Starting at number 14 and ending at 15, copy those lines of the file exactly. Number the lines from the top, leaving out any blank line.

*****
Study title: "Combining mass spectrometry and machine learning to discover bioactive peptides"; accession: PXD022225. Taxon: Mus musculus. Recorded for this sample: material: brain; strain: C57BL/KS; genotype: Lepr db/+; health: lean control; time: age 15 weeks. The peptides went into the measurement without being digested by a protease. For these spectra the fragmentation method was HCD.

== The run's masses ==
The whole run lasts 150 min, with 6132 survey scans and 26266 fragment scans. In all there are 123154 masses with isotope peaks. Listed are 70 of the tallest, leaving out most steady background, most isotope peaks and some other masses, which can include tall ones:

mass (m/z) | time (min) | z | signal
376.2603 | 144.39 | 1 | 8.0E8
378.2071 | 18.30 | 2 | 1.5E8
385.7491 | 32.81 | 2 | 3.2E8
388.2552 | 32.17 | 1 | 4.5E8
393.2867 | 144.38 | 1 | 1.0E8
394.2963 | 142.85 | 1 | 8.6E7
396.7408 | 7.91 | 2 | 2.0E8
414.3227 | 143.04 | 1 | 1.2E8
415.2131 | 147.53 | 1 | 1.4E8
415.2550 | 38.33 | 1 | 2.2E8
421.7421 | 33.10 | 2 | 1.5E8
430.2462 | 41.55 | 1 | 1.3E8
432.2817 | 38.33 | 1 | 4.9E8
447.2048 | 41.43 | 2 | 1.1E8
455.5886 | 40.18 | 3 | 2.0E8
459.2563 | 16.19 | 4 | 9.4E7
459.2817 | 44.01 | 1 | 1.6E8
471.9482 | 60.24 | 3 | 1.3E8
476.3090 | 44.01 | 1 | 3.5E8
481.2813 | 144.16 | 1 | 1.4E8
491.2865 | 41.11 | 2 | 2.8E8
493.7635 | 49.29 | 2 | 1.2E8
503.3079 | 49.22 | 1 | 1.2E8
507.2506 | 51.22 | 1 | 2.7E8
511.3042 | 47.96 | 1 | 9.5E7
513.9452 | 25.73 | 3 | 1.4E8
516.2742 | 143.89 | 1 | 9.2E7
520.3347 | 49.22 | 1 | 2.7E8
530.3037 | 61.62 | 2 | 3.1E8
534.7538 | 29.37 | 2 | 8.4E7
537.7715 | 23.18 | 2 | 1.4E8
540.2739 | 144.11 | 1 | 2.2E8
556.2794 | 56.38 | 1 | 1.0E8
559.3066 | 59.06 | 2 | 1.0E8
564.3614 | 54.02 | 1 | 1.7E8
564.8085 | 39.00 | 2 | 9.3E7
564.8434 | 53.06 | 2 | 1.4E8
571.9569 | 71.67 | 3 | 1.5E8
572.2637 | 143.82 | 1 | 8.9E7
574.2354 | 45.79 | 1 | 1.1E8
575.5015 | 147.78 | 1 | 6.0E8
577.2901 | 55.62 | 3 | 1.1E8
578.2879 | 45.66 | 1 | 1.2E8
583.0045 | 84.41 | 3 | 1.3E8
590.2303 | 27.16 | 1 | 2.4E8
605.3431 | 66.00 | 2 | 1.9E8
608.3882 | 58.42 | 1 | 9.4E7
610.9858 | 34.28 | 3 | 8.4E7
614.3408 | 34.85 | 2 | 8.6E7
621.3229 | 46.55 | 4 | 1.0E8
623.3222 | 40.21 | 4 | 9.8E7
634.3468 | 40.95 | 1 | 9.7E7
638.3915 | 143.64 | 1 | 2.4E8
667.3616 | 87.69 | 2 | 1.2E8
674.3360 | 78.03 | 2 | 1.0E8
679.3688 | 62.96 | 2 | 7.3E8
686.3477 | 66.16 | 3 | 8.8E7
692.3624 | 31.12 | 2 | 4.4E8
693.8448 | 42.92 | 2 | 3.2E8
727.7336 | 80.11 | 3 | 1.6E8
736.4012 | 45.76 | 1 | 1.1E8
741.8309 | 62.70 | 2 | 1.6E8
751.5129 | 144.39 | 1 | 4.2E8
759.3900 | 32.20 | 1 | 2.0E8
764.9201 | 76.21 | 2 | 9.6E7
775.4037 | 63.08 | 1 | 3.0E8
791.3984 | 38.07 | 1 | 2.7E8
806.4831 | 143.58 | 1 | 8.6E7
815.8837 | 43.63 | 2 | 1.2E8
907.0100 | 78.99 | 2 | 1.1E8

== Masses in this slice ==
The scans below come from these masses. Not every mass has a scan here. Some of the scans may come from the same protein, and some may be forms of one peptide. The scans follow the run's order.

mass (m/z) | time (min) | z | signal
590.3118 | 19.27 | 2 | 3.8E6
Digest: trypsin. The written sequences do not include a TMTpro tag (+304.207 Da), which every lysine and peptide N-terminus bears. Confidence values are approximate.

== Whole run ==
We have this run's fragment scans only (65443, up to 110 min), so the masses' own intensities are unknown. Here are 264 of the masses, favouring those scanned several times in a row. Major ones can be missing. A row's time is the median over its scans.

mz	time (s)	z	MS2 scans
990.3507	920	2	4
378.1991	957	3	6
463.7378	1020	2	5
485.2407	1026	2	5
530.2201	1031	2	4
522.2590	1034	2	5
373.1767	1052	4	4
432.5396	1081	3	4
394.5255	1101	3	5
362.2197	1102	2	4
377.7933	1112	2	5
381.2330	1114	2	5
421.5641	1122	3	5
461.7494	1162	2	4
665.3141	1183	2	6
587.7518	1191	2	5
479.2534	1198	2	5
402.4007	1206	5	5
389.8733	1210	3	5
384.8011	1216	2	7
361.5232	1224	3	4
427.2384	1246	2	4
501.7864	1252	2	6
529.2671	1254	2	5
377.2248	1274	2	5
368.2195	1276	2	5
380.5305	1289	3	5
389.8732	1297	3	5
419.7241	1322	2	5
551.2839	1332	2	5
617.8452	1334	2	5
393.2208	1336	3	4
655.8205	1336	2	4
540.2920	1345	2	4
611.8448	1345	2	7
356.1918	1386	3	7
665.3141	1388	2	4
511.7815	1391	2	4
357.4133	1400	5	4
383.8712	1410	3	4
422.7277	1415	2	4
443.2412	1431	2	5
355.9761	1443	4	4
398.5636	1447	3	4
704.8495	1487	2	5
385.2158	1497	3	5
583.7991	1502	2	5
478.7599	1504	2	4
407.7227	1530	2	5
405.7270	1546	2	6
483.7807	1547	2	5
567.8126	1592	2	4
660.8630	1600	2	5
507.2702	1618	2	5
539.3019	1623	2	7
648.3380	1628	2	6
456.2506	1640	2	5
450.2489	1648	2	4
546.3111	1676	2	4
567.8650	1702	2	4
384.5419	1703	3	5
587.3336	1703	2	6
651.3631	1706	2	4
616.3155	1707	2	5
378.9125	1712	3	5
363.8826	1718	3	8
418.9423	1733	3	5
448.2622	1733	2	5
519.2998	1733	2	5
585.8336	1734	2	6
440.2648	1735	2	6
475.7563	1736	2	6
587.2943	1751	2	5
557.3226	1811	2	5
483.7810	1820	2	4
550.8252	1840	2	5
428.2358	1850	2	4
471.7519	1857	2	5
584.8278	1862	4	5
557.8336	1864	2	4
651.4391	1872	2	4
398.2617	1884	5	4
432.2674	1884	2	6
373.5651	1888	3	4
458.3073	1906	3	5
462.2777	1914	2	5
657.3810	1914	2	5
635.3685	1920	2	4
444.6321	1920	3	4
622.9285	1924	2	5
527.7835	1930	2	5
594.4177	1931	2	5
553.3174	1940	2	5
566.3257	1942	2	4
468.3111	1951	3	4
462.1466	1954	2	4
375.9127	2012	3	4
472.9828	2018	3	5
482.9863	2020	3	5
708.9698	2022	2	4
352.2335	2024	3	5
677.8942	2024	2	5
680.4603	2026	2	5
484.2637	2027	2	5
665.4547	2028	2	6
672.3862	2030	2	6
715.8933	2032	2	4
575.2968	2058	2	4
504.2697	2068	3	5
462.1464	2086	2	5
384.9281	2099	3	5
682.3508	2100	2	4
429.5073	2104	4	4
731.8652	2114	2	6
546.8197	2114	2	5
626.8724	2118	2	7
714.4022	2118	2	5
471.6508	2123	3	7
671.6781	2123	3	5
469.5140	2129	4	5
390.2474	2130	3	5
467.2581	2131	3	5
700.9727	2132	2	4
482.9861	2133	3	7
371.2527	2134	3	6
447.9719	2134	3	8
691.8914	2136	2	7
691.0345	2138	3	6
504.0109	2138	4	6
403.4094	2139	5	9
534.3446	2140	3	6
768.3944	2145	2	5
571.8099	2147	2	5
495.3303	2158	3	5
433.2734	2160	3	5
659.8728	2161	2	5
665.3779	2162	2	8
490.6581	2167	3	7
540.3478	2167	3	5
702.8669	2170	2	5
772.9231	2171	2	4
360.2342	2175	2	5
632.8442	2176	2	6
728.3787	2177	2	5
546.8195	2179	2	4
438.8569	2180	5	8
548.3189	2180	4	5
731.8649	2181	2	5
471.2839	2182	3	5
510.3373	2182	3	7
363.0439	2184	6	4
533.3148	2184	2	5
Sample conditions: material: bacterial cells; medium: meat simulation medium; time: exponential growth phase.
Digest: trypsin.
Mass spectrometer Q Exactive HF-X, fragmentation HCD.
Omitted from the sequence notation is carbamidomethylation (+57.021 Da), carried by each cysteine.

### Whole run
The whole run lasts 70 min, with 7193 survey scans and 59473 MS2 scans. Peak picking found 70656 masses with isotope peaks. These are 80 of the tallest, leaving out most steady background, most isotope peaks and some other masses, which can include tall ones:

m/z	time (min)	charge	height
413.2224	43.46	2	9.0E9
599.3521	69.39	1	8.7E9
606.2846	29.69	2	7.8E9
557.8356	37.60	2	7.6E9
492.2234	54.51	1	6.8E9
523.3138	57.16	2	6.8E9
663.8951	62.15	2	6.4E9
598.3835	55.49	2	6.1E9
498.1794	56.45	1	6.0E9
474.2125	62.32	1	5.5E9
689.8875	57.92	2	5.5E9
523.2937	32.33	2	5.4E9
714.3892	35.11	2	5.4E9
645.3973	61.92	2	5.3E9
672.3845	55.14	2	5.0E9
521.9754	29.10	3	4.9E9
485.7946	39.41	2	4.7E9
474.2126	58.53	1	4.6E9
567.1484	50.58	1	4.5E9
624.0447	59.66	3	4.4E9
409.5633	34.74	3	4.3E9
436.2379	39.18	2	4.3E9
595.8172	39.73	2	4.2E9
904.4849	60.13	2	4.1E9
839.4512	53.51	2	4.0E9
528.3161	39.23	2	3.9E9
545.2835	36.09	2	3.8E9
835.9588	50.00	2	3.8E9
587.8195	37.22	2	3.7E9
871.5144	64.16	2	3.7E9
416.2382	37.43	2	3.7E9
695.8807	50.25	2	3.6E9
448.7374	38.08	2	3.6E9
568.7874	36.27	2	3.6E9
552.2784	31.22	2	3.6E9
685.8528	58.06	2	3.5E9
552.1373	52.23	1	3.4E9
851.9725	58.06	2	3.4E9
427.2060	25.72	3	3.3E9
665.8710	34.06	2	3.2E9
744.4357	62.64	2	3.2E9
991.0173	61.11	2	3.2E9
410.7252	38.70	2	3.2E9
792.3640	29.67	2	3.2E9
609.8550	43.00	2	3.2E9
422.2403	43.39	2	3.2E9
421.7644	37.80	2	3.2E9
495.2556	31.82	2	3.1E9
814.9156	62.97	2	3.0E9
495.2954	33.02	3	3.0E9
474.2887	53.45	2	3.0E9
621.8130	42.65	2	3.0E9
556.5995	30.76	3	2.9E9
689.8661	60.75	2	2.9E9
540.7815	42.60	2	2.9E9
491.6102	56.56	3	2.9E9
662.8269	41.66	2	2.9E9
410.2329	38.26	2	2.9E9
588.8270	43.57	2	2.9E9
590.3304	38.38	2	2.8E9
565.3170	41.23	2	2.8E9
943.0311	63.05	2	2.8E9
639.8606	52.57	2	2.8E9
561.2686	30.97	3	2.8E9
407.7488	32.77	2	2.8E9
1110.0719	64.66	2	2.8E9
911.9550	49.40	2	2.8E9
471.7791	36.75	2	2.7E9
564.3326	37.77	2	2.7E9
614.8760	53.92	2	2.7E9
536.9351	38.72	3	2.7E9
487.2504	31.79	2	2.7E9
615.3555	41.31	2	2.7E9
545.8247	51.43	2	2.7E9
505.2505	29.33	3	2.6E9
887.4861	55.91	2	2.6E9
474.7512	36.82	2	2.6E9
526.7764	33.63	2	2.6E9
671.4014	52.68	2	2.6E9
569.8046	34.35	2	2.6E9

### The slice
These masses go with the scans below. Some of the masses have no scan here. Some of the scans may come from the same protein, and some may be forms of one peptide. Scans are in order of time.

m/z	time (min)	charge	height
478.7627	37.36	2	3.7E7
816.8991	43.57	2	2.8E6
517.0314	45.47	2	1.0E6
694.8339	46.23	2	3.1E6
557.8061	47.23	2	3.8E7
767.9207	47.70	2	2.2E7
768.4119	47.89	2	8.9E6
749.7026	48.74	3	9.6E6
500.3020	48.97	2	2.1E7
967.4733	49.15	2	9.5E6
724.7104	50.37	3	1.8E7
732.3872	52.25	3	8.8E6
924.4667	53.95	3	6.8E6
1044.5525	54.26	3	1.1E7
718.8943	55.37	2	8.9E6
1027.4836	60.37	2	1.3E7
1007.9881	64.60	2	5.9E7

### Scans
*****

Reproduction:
415.2550 | 38.33 | 1 | 2.2E8
421.7421 | 33.10 | 2 | 1.5E8